About 10 days ago I was out of time. I was word-weary, frustrated and unable to see clearly what I was writing. But my deadline was upon me. I needed a workable introduction to the book in order to get it to the printer. It wasn't a matter of it being good or bad. That one had to be the one. I didn't have time for it to be anything other than the introduction that would go into the book. But that's not what I'm writing about in this essay.

What I realized, once I had come to the introduction that I would use, was how hard it was for me to jettison all the others . . . over a dozen drafts. No, they weren't good on the whole. But some of the stories in them were really helpful, I thought. And some of the images were powerful. And some of the writing was quite good, even if the whole was inadequate.

I realized how much time all those unused drafts represented . . . literally dozens of hours spent crafting sentences, finding an appropriate word, or searching for a way to communicate an idea that people could understand and find helpful. Those drafts, which would go into an electronic dumpster somewhere, represented a part of me. They represented my creativity, my wisdom and perhaps my failure. In those drafts were both my weaknesses and my strengths.

What I want to say, I suppose, is that it's very difficult for me to hit the "delete" key. The likelihood that I'll ever use those insufficient drafts is small to none. I don't foresee that happening. When something else comes along, I'll write something original. But I'm having difficulty hitting the delete key.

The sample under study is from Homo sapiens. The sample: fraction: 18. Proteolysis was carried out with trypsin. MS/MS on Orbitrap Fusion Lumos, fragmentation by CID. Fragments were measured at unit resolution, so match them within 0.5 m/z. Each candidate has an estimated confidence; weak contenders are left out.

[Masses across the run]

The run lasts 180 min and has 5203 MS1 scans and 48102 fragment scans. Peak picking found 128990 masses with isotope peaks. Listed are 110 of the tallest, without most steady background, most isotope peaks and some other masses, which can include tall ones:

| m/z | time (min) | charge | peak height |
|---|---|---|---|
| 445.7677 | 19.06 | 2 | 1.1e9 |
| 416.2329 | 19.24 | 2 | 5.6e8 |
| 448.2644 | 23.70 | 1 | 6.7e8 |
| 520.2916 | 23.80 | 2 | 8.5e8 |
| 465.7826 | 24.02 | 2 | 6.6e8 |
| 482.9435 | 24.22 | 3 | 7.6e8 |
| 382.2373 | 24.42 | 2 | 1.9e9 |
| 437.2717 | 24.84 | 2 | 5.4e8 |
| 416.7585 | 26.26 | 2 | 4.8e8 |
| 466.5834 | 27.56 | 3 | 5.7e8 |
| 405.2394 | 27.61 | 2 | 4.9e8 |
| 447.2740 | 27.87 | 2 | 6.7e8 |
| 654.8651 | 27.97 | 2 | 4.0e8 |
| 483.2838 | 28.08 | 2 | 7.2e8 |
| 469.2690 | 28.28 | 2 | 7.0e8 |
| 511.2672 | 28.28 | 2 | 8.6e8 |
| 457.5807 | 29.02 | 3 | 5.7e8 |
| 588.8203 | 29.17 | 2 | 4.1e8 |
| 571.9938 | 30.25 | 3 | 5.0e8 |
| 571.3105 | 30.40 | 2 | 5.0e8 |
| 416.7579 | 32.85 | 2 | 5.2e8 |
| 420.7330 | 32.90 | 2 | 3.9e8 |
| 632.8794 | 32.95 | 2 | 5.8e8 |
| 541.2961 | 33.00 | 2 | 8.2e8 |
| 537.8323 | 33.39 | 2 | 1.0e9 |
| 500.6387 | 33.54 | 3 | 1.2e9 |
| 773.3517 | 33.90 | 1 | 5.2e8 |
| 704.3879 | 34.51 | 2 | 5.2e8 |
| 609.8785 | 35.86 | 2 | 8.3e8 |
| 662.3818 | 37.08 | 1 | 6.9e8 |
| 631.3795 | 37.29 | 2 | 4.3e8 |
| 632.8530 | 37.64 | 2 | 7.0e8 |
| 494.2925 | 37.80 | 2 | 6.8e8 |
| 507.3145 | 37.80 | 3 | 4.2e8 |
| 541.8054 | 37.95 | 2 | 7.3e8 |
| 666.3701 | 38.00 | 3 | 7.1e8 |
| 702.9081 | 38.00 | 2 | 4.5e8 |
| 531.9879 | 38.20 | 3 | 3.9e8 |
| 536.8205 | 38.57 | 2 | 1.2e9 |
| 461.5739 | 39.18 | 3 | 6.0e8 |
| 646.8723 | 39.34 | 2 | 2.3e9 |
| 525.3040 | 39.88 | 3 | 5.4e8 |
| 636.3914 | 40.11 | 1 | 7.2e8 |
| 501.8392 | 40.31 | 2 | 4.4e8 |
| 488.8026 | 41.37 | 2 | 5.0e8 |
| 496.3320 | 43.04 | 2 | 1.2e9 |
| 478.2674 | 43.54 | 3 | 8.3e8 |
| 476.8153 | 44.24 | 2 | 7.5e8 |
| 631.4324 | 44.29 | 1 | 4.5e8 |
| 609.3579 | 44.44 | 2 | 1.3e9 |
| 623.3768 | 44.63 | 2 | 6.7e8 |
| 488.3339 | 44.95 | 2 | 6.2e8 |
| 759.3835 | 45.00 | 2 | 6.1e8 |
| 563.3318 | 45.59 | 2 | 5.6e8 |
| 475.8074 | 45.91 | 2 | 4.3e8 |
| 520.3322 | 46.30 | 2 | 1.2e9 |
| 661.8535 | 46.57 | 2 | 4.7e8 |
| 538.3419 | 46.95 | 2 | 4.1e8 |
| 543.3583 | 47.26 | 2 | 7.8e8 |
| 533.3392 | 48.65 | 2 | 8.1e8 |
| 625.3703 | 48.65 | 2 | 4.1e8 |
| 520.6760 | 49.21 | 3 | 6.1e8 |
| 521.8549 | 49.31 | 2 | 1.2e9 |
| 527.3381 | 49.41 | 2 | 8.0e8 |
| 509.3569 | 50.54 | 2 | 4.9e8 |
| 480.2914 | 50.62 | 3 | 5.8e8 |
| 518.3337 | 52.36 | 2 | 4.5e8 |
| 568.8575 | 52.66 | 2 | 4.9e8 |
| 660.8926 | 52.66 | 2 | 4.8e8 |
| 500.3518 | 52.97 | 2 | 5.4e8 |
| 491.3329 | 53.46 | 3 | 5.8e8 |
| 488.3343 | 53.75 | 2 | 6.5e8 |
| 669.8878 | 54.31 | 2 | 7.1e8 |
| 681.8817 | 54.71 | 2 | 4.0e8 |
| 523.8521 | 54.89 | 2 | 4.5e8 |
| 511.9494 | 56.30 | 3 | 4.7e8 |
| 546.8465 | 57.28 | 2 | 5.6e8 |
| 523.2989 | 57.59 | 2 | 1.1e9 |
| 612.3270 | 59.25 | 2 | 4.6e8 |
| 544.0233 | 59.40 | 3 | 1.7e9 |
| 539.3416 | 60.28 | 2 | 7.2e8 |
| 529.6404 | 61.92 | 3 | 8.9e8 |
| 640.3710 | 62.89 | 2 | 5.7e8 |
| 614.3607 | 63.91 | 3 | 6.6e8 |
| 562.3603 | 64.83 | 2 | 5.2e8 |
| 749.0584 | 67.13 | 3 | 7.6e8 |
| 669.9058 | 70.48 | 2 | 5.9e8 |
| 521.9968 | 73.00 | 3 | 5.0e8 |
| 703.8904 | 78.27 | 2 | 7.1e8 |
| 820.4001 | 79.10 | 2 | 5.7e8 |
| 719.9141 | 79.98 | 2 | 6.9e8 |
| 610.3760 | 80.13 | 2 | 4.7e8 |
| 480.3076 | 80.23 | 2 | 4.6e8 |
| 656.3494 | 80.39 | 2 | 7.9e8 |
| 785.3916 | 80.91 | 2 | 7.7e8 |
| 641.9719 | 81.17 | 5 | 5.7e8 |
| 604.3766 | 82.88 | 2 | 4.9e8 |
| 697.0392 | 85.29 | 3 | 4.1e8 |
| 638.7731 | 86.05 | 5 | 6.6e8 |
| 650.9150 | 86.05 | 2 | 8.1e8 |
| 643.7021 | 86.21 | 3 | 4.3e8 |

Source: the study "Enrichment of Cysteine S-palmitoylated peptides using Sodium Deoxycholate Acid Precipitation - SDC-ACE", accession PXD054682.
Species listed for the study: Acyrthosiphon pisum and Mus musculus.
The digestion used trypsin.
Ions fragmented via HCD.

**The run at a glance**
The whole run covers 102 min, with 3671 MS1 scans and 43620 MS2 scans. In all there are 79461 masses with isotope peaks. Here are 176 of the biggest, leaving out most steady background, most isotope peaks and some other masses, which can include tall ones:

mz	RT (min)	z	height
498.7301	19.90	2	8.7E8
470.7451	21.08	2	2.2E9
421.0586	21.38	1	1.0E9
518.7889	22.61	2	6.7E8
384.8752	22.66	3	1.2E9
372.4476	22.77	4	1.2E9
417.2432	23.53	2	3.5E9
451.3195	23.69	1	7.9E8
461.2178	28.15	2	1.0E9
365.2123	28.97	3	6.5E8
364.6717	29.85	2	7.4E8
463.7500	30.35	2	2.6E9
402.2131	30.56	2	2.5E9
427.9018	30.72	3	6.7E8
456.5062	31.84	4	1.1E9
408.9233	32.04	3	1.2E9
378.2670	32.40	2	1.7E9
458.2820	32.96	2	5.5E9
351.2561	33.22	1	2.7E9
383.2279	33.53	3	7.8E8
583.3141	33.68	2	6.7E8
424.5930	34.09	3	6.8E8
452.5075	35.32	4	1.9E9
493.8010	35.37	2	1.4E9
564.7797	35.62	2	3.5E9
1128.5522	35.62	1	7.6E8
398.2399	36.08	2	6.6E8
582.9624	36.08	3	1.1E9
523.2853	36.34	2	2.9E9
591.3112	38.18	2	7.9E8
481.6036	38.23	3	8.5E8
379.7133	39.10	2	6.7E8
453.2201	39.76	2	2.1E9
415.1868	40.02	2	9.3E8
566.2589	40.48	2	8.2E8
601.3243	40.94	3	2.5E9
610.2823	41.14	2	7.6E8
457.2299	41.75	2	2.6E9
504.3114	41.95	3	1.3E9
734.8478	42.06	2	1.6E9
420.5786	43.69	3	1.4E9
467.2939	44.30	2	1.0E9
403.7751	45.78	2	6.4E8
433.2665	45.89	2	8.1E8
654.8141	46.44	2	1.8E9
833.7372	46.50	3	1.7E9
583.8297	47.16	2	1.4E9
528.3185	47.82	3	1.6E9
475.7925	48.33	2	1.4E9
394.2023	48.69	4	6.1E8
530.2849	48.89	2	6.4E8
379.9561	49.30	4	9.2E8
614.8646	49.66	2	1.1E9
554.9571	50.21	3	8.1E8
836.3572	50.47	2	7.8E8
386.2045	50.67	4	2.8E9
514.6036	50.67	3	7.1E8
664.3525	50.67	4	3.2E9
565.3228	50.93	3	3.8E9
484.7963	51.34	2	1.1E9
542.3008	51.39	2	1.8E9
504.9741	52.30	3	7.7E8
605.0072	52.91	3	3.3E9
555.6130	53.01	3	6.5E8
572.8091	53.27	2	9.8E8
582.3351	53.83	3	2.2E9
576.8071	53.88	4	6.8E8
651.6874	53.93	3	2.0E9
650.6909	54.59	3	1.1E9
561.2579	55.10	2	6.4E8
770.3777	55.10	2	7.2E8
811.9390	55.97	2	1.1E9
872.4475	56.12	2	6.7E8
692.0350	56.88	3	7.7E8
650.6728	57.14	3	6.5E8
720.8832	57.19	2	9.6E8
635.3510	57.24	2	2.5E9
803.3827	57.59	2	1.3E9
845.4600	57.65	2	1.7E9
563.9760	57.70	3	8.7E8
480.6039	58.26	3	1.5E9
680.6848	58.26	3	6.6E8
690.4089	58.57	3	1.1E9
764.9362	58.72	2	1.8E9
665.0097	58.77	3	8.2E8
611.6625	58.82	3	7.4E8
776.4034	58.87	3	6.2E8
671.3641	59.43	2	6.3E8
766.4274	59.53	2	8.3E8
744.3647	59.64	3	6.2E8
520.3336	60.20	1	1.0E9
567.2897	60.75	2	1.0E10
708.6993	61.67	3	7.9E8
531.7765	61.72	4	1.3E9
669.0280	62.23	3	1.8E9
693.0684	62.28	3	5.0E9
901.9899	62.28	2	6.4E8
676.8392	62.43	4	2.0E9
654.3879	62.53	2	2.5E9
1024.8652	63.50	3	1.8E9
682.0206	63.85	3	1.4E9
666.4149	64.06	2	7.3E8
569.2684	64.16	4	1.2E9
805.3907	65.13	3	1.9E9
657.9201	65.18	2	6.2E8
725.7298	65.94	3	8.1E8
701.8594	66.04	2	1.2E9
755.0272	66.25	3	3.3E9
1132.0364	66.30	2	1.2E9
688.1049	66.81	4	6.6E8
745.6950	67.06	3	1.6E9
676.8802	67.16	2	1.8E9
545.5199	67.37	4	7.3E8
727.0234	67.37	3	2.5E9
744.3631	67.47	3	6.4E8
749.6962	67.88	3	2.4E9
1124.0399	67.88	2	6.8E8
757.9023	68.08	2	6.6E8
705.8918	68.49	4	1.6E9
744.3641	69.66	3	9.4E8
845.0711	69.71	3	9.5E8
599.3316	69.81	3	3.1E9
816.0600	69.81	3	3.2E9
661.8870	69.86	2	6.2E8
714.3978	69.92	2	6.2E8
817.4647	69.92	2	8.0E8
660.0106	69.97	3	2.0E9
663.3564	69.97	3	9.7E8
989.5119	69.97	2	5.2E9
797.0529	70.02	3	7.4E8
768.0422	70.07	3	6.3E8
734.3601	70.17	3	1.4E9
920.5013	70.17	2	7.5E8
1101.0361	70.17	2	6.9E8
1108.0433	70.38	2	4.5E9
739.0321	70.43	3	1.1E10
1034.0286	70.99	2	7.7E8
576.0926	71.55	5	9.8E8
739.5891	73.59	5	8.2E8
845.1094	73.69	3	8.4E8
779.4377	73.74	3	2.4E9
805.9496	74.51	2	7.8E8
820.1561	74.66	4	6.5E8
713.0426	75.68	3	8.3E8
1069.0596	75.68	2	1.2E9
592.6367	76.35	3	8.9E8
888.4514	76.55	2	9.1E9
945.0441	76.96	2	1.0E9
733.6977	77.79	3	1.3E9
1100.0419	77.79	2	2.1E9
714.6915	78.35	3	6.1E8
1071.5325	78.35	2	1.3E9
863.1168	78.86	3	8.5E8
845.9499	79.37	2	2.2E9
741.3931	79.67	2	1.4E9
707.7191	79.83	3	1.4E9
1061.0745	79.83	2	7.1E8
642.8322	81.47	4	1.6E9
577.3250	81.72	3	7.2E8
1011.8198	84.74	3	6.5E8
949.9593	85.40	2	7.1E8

I can't let go, even of that which is inadequate.

1 comment:

Kathryn Kelley said...

i delete nothing; i have more unpublished posts to my blog than published. i kept every email significant or not from people i love though many i have had to store away, not really to be read but at least to have because the computer has spoiled me and i require it to now function as my longterm memory in case i need to access its content. ok occasionally i have to send some things out for big trash pick up but i would be swallowed by art supplies if i did not do this. if it was up to me, i would delete nothing and no relationship.

a harder lesson for me i've learned from my keyboard and software, CTRL - Z (infinite undos) that restore something to an exact historical state. moving from graphic design (computer based) to art (hand based), i discovered i can't undo things that are done in real space. i can attempt to re-craft them as closely as possible to a previous state but it is simply impossible for me to fully restore any exact previous state. i don't like the implications of this to life; so often i would like my infinite undos; but not so with real space or real life--this is a painful reality often masked by our exposure to computers, games (with multiple lives), tv shows with all problems resolved or coming to closure in ~40 minutes, and consumer culture where we can just buy a new one, ... and then i can rewind/undo. nope.

so i must learn to move forward with no undos, yes attempts at amends may be made, altered relations may be forged or not, but nothing that is done is undone...well occasionally one feels undone but that is a different kind of done...

so i must learn to move forward in a way in which i don't wish for infinite undos, and move forward allowing forgiveness to permeate me were undos are needed but not possible.

sooo many things to learn from the weird things computer usage/habits reveal...

i was glad to see you at the contemplative today.